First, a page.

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In Brief

Astro Cameras Help Mosques Schedule Prayer Times

Birmingham Central Mosque, Highgate, Birmingham, England. (Image credit: Oosoom/Wikimedia Commons)

Camera technology designed for astrophysics research is helping a network of mosques in the United Kingdom schedule dawn prayers — known as fajr — that can be observed at the same times across communities.

Fajr is traditionally practiced at daybreak, but different calculations of when the sun rises can lead to prayer times that vary greatly — as much as 45 minutes, even between mosques that are close together, reported the Times.

The so-called OpenFajr project, launched by Dr. Shahid Merali, a general practitioner with a practice in Birmingham, sought to standardize fajr from mosque to mosque with the help of technology used by astronomers for gathering data about the skies. [8 Ways Religion Impacts Your Life]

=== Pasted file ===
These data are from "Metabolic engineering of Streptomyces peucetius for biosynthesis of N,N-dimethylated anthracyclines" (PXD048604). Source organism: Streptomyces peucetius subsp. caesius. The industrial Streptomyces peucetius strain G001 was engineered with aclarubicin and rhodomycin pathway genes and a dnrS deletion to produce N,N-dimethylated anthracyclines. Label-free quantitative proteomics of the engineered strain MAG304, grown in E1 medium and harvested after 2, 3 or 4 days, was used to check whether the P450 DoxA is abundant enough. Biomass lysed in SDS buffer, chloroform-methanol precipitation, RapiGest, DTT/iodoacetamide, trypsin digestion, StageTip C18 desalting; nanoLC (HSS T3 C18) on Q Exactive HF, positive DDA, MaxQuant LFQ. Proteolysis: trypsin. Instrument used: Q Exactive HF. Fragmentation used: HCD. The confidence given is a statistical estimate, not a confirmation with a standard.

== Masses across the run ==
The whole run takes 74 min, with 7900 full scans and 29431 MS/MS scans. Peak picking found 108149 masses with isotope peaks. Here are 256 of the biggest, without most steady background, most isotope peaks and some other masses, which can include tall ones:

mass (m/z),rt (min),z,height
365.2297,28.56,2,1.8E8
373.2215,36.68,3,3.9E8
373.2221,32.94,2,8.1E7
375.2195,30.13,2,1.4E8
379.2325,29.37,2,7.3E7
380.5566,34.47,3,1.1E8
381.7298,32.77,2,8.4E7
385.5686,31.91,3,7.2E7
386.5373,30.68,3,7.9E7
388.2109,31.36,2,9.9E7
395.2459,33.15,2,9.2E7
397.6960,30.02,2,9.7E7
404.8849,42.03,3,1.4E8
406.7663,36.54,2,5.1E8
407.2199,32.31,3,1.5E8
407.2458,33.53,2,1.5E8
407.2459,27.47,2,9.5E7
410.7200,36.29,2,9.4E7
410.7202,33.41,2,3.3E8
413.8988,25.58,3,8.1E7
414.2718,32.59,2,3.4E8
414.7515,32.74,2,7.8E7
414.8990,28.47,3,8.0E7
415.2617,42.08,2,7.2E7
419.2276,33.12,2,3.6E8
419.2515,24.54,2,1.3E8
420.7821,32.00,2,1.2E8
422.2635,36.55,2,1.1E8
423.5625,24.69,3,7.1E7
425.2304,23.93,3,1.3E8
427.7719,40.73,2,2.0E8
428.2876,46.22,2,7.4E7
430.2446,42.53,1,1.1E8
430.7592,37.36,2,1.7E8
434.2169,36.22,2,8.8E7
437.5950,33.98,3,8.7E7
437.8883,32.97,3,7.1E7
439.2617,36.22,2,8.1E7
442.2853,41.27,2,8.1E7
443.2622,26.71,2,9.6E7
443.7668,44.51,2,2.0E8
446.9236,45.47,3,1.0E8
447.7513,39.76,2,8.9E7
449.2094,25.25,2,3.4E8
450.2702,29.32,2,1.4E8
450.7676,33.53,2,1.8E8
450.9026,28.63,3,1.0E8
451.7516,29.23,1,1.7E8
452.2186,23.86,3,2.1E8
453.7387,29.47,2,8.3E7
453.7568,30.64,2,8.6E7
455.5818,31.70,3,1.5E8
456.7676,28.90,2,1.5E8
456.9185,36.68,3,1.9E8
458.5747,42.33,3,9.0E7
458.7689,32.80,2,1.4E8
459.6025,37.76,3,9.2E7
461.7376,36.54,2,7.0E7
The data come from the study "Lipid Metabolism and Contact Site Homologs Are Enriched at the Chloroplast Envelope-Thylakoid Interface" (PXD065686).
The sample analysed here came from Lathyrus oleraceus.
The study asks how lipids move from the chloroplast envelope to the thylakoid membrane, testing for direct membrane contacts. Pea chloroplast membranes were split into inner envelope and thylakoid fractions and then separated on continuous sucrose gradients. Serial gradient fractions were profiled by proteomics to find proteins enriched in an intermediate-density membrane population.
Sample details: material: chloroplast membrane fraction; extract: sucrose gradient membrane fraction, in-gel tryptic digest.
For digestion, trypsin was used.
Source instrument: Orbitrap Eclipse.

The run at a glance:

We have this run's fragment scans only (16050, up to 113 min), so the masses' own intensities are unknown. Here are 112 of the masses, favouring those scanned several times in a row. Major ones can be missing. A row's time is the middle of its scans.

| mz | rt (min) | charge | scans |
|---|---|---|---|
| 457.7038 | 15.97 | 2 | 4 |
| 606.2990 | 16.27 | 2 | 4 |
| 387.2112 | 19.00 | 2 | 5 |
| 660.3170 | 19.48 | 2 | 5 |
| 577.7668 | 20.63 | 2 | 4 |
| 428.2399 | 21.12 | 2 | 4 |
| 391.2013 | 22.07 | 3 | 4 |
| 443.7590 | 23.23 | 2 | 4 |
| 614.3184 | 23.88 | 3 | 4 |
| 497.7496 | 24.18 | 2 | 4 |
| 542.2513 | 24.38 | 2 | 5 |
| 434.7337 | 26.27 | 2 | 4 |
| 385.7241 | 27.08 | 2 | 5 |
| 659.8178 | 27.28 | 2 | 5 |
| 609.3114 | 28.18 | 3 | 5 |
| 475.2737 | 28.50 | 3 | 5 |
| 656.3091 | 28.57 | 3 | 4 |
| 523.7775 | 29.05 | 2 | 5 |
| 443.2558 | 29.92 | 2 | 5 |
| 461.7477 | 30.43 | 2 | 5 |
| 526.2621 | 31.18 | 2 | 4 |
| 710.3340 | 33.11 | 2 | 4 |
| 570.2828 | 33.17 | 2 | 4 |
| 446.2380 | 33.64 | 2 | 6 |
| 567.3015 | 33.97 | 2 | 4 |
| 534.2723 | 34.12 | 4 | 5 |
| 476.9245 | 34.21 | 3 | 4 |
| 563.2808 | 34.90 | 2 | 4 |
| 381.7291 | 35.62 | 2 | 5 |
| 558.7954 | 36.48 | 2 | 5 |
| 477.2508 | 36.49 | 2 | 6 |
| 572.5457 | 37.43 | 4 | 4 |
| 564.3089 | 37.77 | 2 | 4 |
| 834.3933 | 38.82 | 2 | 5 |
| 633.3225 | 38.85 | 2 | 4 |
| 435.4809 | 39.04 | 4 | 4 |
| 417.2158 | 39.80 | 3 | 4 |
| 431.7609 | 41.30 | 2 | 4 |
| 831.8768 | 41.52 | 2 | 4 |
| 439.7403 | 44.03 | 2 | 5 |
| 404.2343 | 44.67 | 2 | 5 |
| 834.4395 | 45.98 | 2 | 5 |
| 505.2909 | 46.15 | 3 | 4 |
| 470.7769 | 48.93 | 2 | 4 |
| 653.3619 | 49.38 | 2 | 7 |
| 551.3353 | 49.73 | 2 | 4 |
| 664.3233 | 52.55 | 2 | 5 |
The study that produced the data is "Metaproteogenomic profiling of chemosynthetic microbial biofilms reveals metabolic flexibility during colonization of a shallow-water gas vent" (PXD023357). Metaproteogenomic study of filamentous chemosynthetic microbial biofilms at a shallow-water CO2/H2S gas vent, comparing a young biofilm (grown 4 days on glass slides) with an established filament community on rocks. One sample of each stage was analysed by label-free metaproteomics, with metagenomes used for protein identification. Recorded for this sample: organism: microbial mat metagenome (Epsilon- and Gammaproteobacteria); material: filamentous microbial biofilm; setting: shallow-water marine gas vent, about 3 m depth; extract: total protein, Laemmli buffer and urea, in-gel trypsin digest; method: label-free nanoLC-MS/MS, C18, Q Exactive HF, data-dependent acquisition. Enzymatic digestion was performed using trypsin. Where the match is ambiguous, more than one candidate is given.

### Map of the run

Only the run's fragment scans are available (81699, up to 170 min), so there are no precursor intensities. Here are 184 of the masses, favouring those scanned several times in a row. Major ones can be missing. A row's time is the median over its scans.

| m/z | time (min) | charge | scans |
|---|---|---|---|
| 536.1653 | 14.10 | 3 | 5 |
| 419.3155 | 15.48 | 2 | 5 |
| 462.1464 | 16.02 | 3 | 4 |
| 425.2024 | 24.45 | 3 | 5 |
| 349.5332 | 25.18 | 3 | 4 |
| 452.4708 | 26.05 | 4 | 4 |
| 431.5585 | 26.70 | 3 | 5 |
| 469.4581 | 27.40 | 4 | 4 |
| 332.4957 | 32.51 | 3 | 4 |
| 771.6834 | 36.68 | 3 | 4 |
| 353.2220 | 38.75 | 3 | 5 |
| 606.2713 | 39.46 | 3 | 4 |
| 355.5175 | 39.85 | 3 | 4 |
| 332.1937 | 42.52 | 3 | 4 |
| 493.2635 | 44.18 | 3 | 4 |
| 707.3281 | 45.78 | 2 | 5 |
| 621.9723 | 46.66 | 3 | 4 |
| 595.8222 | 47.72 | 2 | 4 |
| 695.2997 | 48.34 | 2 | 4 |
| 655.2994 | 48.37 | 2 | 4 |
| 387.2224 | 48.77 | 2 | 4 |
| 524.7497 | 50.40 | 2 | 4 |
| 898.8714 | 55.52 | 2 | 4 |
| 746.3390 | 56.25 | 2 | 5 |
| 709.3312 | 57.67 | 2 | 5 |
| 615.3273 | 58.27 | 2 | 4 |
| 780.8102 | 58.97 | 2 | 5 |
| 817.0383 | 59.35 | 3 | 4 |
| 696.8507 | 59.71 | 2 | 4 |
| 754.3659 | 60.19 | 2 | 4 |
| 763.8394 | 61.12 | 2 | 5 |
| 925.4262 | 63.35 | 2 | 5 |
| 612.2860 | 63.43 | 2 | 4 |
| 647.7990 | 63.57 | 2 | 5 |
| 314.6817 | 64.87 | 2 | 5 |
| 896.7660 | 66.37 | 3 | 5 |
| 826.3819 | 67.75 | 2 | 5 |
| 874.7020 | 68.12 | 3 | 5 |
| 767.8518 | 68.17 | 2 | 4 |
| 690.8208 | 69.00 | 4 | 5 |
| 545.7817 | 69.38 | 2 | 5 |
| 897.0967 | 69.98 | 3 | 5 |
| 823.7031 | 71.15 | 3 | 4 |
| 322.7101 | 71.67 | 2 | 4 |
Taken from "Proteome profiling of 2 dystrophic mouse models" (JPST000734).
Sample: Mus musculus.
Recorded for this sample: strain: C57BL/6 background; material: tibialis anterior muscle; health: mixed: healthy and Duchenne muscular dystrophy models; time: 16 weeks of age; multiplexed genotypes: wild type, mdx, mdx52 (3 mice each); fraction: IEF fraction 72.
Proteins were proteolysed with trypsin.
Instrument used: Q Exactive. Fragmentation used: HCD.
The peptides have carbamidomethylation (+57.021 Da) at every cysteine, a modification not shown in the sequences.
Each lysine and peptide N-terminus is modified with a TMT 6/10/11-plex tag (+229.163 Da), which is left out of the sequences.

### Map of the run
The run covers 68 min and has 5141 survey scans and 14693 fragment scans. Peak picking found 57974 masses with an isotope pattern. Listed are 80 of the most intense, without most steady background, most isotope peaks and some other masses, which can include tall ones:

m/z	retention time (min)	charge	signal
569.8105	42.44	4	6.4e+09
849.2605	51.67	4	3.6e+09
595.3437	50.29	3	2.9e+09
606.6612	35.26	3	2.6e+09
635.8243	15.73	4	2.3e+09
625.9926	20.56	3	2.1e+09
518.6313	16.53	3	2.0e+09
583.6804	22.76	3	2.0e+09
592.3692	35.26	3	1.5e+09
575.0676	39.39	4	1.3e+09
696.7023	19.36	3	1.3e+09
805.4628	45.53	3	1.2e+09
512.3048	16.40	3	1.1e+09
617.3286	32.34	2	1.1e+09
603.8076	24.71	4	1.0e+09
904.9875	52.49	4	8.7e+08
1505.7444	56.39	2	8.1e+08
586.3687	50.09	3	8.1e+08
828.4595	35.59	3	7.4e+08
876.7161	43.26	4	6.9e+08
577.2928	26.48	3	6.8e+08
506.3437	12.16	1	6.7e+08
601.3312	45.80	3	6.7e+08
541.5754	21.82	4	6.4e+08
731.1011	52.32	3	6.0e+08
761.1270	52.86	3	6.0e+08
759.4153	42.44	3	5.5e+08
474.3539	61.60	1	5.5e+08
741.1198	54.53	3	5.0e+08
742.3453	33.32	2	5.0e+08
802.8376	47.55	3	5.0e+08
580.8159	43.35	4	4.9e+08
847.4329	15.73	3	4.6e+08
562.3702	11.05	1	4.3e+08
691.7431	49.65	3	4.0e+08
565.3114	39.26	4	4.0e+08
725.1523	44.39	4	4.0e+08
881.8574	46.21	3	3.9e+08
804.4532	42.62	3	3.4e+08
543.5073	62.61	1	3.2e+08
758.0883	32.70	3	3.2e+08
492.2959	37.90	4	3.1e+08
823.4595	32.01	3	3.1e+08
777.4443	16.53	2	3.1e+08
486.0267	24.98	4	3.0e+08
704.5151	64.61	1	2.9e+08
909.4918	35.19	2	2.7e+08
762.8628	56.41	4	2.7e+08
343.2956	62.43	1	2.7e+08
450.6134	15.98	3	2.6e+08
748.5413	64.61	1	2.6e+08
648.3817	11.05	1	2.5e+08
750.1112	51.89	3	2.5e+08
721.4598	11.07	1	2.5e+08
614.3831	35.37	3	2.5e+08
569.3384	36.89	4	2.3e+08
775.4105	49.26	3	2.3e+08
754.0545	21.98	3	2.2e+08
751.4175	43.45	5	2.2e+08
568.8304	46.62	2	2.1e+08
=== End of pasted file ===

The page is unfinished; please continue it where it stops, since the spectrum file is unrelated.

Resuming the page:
Merali used a light-sensitive camera capable of imaging the horizon in 360 degrees, He installed it on a rooftop, where it captured 25,000 photos of the early morning sky over the course of one year. The images were then analyzed by academics, researchers and religious scholars to construct a timetable that synchronized fajr for 150,000 Muslims served by 170 mosques in the Birmingham area.

The OpenFajr results were documented in a paper published online in May. Similar efforts are now planned in London and Peterborough, and eventually across the country, according to the Times.

Original article on Live Science.

Mindy Weisberger

Mindy Weisberger is a Live Science senior writer covering a general beat that includes climate change, paleontology, weird animal behavior, and space. Mindy holds an M.F.A. in Film from Columbia University; prior to Live Science she produced, wrote and directed media for the American Museum of Natural History in New York City. Her videos about dinosaurs, astrophysics, biodiversity and evolution appear in museums and science centers worldwide, earning awards such as the CINE Golden Eagle and the Communicator Award of Excellence. Her writing has also appeared in Scientific American, The Washington Post and How It Works Magazine.